VA: Elektronische Musik–Interkontinental 5
Triple R: Friends Are Silence
Remember a few years ago when Phoenecia's Brownout mystified listeners, at least until they could acclimate themselves to its bizarre wooziness? Traum's triple album set Elektronische Musik–Interkontinental 5 has a rather similar effect. Rather than being the usual straightforward collection of robust club bangers, it likewise exudes a dark and occasionally warped vibe, with many a track stripped to its skeletal core. That's not a criticism, by the way, as the collection's off-kilter futurism lends it an individuating character that separates it from the herd.
Compiled by Riley Reinhold (aka Triple R and part owner of Traum, Trapez, and MBF), the latest installment in the annual Interkontinental series starts sunnily enough with Adam Kroll's nimble groover “Stalker” but then takes a surprising ambient detour with Nathan Fake's spectral “Numb Chance.” Other pieces distance themselves almost entirely from familiar forms of techno: Gabriel Kogler digs deep to exhume a sickly mutation (“Romantisch im Westend”) while Linus Quick's trippy “Tri-State” sounds like it's emanating from some dungeon, especially when its pounding drums doomily echo. Having already lit a Traum fire with the EPs The Nectar of My Love and We Breathe the Stars Through Each Other, Ontarion Jesse Somfay maintains the standard with “Fabergé,” a jacking jitter-mix of wiry whirrs and sputter that threatens to single-handedly establish a new strain of carnival techno. Best of all, Mashcraft crafts a simple theme in “White Lines in the Blue Sky” that quickly claws its way inside your skull. In a style that recalls Oliver Hacke, Mashcraft repeats a simple yet hypnotic theme over a subtly jacking pulse, and deftly elevates the piece with a couple of well-timed pauses that build delicious tension. Elsewhere, Ortin Cam drops a surging burner in “New Found Glory” and East Germany's Kenny Leaven voices brooding themes in “Wasabi.” (Note: this review is of the 78-minute, three-disc vinyl release, which also includes cuts by Lars Wickinger, Zentex, Florian Meindel, and Process; the track order on the CD version is different and includes two additional tracks).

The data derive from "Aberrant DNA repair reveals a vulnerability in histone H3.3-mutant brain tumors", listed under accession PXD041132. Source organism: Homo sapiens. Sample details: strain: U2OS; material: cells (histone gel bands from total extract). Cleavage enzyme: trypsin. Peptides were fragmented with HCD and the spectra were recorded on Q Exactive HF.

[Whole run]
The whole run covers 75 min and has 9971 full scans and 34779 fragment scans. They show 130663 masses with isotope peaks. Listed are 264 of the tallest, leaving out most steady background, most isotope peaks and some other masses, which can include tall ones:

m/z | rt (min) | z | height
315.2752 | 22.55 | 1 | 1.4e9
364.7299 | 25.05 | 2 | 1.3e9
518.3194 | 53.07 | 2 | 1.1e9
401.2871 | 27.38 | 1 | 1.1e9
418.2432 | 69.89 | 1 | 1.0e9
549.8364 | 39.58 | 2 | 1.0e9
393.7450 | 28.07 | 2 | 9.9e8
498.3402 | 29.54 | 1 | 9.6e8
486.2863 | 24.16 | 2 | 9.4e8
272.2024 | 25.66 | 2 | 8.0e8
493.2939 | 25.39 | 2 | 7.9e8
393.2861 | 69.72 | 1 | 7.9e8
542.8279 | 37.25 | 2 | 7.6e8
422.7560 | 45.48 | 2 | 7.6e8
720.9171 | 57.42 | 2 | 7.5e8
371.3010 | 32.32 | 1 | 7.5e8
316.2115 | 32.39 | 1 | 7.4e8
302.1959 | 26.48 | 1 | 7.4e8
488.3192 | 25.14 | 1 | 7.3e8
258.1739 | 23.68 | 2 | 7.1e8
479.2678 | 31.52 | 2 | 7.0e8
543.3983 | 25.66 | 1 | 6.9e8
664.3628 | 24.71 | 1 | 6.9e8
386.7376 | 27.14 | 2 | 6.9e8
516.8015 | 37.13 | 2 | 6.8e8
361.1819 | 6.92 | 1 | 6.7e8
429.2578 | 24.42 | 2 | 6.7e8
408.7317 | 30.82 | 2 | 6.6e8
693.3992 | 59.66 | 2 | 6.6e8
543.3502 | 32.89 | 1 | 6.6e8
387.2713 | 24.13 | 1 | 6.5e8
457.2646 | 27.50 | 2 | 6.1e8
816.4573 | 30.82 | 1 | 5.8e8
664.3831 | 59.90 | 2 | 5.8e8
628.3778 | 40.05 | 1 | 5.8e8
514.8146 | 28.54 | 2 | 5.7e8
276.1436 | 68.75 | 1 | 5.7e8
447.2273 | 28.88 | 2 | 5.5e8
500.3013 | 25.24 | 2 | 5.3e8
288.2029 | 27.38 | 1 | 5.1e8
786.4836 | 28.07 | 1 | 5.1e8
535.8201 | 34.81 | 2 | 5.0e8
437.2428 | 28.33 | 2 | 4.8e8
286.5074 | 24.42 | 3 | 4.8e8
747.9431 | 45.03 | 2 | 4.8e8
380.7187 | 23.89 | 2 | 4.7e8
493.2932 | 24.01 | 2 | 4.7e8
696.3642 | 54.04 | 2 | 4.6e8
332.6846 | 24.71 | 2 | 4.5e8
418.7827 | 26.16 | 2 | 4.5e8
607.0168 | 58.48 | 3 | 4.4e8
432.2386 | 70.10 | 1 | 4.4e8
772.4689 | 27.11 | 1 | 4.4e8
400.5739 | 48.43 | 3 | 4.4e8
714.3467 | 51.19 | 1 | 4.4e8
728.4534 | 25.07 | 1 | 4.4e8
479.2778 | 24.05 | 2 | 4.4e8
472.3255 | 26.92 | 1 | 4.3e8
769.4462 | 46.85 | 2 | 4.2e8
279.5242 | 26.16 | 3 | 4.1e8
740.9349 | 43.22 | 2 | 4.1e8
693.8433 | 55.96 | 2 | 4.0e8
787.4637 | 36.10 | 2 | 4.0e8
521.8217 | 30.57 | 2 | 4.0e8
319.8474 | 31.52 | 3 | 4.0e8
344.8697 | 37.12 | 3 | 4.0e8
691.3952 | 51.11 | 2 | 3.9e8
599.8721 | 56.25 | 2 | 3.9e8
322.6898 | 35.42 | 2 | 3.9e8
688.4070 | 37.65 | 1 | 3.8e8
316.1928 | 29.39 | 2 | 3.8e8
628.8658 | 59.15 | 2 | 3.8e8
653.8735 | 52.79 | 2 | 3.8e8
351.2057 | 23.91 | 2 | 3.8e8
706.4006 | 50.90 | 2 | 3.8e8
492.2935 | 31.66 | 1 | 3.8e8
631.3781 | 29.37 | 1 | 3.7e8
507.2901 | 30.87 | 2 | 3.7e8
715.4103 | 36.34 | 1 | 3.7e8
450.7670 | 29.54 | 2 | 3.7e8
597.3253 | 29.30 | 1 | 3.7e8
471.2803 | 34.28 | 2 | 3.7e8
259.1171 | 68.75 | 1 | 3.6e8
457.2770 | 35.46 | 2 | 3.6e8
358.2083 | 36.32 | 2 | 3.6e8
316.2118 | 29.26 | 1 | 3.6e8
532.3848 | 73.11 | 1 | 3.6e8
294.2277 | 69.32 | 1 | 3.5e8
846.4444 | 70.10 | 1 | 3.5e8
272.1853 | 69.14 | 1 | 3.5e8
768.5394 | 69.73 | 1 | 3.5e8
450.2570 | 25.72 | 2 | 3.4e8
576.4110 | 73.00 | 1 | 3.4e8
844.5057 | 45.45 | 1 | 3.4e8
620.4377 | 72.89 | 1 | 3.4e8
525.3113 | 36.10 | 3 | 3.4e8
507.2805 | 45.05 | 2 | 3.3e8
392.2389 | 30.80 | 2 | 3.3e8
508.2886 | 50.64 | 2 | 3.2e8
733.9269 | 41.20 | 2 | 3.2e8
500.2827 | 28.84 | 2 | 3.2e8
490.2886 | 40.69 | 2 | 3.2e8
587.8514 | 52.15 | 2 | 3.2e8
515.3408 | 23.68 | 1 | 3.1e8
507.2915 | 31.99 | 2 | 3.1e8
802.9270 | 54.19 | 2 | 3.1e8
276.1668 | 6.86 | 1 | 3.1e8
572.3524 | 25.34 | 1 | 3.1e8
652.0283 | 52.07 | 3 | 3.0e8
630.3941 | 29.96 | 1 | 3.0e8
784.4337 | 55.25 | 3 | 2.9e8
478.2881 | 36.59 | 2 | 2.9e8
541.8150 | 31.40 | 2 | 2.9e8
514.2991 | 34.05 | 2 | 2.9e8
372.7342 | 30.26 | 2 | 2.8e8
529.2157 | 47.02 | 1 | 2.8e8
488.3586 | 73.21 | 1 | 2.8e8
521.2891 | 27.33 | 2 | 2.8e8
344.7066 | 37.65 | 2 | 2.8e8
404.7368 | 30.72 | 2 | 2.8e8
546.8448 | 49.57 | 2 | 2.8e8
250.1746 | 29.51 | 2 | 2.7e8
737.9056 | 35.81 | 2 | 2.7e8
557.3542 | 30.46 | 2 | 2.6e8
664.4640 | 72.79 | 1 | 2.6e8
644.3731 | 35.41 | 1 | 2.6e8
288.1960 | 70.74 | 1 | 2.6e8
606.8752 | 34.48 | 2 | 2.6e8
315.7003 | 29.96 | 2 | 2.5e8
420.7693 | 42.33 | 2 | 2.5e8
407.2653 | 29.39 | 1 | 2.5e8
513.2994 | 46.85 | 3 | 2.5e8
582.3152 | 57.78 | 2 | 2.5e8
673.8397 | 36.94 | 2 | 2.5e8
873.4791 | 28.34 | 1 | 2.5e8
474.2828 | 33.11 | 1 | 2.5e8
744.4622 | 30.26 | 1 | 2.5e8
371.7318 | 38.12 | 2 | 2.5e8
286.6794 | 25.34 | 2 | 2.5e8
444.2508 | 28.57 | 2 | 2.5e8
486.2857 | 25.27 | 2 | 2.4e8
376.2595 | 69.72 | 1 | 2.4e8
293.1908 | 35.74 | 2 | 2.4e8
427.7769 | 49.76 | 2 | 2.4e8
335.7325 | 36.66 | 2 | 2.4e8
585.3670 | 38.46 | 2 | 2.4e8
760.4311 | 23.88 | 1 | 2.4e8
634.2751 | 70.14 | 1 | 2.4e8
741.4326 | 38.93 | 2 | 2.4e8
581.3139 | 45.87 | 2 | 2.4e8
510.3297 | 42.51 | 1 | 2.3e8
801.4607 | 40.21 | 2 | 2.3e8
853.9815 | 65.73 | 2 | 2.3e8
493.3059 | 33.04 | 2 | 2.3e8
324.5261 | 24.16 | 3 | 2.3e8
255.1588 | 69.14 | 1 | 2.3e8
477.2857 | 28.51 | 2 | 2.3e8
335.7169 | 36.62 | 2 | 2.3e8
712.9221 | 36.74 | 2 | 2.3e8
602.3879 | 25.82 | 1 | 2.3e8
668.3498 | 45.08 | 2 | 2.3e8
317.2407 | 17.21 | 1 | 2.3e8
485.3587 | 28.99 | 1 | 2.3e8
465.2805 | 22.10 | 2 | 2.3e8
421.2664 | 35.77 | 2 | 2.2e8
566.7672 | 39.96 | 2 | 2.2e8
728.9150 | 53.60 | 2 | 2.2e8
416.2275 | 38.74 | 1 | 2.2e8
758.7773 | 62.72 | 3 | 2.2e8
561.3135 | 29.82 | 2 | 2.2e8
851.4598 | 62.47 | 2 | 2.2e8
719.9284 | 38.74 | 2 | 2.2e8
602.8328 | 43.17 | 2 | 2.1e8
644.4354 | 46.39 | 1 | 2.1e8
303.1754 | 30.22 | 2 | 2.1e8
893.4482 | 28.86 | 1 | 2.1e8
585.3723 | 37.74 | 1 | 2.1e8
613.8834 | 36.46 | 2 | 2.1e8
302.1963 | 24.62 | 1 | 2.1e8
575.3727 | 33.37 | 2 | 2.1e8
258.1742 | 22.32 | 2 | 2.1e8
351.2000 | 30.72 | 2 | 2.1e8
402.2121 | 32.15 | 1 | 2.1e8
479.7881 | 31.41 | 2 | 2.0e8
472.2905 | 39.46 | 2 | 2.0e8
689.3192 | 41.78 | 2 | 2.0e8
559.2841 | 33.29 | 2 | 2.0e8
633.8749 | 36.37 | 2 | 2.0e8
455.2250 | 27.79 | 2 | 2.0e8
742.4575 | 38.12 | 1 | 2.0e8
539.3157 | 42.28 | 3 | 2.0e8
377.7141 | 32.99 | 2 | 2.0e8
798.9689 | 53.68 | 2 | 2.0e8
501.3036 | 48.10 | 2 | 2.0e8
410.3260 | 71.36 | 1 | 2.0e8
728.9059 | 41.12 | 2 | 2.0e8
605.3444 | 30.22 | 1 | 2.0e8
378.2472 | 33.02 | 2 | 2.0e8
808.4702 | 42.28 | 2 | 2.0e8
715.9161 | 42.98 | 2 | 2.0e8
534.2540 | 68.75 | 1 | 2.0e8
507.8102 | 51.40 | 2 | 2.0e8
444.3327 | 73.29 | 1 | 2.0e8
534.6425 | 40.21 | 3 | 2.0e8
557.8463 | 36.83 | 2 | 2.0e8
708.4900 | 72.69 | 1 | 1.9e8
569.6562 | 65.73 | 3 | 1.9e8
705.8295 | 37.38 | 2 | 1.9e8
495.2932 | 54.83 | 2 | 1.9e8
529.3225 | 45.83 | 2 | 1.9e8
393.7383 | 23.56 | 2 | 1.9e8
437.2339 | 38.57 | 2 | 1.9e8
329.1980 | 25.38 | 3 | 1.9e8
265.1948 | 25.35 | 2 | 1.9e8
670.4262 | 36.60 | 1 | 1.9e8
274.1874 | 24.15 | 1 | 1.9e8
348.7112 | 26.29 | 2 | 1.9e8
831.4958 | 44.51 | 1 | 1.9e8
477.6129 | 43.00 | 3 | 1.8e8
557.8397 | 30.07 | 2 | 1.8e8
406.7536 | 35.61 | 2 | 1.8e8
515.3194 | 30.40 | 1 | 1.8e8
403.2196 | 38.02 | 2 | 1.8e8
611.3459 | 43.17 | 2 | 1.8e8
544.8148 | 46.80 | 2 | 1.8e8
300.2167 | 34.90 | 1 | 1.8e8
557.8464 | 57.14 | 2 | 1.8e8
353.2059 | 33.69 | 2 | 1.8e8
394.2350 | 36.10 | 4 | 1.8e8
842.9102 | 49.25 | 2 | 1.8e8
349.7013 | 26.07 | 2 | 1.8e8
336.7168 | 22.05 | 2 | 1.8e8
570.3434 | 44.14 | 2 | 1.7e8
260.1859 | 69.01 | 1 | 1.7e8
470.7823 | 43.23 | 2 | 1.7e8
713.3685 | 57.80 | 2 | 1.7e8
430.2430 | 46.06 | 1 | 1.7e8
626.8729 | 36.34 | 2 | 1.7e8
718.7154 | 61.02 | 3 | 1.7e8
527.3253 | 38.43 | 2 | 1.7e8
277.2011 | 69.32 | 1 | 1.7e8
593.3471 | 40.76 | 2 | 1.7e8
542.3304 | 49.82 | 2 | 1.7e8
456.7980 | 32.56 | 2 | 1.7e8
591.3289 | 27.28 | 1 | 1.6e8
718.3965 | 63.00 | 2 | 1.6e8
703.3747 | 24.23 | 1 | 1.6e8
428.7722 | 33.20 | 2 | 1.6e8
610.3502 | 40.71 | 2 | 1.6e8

Reinhold also drops the double 12-inch set Friends Are Silence under his own name, though more precisely they're five club tracks he produced with friends Jorge Gebauhr, Denis Karimani (aka Remute), Emanuel Geller, and Steve Barnes (aka Process). The set begins with the jacking powerhouse “Tengo suerte esta noche” where a voice intermittently repeats the title phrase (which translates, I believe, to “I am lucky tonight”) before progressing to a steaming shuffle raver (“Six Sick Torros”) that, frankly, could've withstood a bit more development. Any dissatisfaction's immediately dispelled, however, by the second disc's trio: the exuberant, Italo-flavoured chug of “Polyester,” the Gothic electro-croak of “Beauty Needs No Wings,” and the sparkling house pulse of “Someday.”